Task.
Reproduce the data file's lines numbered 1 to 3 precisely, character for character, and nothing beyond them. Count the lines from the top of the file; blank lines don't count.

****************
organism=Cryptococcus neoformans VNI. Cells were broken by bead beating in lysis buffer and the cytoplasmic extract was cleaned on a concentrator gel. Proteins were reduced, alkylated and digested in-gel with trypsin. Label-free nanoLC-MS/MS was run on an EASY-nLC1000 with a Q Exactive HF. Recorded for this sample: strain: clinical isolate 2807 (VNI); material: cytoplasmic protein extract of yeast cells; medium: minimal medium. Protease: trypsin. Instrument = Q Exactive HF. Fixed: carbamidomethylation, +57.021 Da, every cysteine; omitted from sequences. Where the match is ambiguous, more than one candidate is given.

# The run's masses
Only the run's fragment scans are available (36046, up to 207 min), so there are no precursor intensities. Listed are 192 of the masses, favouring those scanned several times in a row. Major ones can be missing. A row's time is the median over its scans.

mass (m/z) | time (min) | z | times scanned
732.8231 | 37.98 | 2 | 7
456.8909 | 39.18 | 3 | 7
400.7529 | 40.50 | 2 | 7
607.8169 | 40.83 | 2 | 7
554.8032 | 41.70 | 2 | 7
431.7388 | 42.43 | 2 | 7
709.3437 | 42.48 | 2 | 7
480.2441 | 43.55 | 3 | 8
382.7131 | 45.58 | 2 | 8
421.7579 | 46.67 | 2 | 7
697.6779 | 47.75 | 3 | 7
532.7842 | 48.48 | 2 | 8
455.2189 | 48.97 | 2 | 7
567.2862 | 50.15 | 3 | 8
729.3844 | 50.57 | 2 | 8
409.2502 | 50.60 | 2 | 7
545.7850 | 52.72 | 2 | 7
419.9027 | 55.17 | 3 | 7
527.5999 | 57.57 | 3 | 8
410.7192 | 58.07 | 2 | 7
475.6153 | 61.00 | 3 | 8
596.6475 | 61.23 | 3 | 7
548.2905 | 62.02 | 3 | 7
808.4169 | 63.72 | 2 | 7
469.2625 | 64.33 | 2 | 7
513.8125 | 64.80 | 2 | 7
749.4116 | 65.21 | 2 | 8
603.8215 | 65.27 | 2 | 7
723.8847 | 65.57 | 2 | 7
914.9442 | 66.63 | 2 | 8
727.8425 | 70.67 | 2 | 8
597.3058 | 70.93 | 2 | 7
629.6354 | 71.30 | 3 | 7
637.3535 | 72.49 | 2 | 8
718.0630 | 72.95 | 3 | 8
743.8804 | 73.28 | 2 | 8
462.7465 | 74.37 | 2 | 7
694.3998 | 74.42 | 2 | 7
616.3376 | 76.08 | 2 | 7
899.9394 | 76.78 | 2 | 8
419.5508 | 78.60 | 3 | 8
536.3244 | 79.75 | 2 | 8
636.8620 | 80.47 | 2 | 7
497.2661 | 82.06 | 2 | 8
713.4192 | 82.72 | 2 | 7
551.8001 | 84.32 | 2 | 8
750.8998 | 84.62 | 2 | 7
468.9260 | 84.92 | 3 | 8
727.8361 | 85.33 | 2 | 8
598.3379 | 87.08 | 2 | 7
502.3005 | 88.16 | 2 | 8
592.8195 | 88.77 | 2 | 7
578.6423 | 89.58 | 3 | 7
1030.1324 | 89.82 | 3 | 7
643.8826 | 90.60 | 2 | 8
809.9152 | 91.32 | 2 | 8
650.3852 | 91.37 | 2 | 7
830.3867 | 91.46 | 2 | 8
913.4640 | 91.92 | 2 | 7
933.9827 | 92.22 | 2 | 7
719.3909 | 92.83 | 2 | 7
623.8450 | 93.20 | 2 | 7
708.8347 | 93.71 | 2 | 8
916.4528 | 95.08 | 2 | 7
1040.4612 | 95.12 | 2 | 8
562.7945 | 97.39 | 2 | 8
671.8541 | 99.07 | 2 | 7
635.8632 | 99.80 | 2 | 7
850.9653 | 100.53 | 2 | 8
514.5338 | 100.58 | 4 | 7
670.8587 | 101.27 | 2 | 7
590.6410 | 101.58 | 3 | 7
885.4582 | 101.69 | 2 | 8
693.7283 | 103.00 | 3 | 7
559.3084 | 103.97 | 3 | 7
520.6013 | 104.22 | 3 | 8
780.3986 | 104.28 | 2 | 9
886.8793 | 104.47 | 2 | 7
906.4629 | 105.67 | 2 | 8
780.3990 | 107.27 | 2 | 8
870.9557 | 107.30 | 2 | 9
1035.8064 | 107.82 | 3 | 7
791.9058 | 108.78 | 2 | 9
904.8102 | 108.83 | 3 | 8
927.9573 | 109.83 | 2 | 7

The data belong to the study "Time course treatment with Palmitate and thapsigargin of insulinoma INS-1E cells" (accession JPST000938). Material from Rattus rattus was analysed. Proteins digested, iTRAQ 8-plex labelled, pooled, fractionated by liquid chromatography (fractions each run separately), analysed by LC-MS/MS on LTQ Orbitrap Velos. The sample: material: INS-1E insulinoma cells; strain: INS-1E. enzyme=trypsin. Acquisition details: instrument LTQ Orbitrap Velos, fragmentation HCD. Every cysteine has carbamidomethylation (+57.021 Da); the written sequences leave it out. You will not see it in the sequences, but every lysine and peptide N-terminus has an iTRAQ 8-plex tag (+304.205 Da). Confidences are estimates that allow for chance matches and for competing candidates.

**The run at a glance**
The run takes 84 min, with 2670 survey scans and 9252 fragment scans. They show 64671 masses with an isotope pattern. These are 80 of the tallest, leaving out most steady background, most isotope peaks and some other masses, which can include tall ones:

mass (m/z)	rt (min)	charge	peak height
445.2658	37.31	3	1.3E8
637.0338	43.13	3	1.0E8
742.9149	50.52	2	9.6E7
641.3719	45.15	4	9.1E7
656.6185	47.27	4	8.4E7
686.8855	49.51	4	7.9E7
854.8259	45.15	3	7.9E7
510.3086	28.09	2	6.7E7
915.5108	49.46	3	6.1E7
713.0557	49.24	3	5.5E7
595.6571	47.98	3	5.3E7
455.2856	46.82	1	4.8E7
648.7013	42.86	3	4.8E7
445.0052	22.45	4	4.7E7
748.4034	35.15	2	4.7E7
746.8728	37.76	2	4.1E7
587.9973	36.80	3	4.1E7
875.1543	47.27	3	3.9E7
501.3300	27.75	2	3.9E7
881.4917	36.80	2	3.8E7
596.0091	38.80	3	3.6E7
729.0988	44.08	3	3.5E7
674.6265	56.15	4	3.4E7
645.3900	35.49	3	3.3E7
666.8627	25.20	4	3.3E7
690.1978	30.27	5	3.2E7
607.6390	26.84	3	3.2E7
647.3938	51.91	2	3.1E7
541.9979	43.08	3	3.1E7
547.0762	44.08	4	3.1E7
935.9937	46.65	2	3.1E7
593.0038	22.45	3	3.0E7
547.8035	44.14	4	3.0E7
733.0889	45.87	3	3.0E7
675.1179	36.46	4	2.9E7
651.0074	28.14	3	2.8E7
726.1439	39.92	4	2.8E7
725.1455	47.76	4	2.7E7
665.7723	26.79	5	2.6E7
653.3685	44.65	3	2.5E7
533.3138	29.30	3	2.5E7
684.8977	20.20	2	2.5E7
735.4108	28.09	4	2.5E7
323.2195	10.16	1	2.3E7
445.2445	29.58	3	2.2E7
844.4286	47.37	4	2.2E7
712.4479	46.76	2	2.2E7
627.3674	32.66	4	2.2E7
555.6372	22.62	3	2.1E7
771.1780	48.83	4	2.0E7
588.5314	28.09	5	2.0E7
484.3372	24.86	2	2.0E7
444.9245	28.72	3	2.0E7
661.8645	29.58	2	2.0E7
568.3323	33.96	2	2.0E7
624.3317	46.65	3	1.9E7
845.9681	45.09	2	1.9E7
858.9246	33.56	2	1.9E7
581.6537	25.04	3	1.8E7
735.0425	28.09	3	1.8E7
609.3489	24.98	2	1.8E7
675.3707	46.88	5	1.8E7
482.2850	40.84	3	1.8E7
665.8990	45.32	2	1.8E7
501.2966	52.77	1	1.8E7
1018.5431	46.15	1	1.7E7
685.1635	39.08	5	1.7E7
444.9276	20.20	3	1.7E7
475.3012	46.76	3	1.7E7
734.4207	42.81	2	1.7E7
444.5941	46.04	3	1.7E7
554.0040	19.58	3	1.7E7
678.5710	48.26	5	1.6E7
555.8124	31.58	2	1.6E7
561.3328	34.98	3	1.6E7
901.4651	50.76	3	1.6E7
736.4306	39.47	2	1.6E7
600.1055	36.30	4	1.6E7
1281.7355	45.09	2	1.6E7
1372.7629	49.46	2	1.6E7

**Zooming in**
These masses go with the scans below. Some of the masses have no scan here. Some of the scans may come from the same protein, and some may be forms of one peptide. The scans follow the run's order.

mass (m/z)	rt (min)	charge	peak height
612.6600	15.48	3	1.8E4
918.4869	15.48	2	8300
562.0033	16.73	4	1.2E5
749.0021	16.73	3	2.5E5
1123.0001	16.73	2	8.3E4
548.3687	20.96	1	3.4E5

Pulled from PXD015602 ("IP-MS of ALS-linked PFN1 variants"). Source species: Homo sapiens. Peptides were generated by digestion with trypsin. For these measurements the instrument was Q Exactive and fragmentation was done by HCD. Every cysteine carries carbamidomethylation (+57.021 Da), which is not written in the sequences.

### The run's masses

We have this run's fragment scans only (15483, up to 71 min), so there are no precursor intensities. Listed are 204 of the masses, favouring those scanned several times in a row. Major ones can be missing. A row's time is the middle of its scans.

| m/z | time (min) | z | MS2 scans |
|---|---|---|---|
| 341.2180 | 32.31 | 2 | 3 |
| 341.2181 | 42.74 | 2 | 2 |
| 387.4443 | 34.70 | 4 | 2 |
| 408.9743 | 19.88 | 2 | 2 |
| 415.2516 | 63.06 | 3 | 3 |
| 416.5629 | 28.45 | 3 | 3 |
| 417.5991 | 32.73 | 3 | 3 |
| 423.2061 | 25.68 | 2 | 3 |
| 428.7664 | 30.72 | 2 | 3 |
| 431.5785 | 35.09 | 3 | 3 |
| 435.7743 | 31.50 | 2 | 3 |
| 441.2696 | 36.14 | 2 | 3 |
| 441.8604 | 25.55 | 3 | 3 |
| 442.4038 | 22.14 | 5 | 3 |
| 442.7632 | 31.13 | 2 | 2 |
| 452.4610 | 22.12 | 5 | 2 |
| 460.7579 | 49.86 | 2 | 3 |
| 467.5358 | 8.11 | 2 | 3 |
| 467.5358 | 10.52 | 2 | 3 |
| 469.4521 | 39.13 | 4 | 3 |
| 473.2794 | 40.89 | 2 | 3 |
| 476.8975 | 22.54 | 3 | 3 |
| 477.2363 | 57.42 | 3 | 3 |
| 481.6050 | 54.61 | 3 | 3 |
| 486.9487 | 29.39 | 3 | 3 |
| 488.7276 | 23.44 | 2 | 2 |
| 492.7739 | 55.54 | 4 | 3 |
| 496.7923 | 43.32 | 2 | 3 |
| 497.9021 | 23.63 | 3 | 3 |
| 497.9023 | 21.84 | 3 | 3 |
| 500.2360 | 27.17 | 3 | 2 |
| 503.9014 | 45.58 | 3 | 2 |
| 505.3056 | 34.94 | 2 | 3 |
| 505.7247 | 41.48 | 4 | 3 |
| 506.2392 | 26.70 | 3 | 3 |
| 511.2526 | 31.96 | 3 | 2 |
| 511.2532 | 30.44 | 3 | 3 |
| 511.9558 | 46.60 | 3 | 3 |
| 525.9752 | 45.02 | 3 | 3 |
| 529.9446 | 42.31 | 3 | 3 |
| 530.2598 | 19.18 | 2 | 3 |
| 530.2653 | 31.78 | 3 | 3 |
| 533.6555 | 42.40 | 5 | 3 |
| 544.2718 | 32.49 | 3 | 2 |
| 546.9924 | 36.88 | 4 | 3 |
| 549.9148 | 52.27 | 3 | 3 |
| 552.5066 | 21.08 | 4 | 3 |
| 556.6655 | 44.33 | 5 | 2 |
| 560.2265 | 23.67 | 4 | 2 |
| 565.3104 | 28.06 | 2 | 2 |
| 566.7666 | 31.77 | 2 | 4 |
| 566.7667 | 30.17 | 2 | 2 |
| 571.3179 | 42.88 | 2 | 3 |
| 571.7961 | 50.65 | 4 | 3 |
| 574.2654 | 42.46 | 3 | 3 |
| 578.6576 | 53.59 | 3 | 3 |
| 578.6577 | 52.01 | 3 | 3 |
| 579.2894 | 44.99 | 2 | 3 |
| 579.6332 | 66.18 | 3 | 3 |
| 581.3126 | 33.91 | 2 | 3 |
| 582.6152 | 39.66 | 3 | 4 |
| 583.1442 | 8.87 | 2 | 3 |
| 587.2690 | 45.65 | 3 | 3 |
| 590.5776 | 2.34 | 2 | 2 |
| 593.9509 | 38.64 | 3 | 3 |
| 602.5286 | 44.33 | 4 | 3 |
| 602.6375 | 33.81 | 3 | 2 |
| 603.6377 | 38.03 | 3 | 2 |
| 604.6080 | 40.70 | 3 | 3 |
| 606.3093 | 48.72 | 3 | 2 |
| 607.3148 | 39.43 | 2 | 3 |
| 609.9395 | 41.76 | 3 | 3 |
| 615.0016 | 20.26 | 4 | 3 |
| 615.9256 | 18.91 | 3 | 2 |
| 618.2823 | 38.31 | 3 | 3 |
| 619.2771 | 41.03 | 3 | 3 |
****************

organism=Cryptococcus neoformans VNI. Cells were broken by bead beating in lysis buffer and the cytoplasmic extract was cleaned on a concentrator gel. Proteins were reduced, alkylated and digested in-gel with trypsin. Label-free nanoLC-MS/MS was run on an EASY-nLC1000 with a Q Exactive HF. Recorded for this sample: strain: clinical isolate 2807 (VNI); material: cytoplasmic protein extract of yeast cells; medium: minimal medium. Protease: trypsin. Instrument = Q Exactive HF. Fixed: carbamidomethylation, +57.021 Da, every cysteine; omitted from sequences. Where the match is ambiguous, more than one candidate is given.

# The run's masses
Only the run's fragment scans are available (36046, up to 207 min), so there are no precursor intensities. Listed are 192 of the masses, favouring those scanned several times in a row. Major ones can be missing. A row's time is the median over its scans.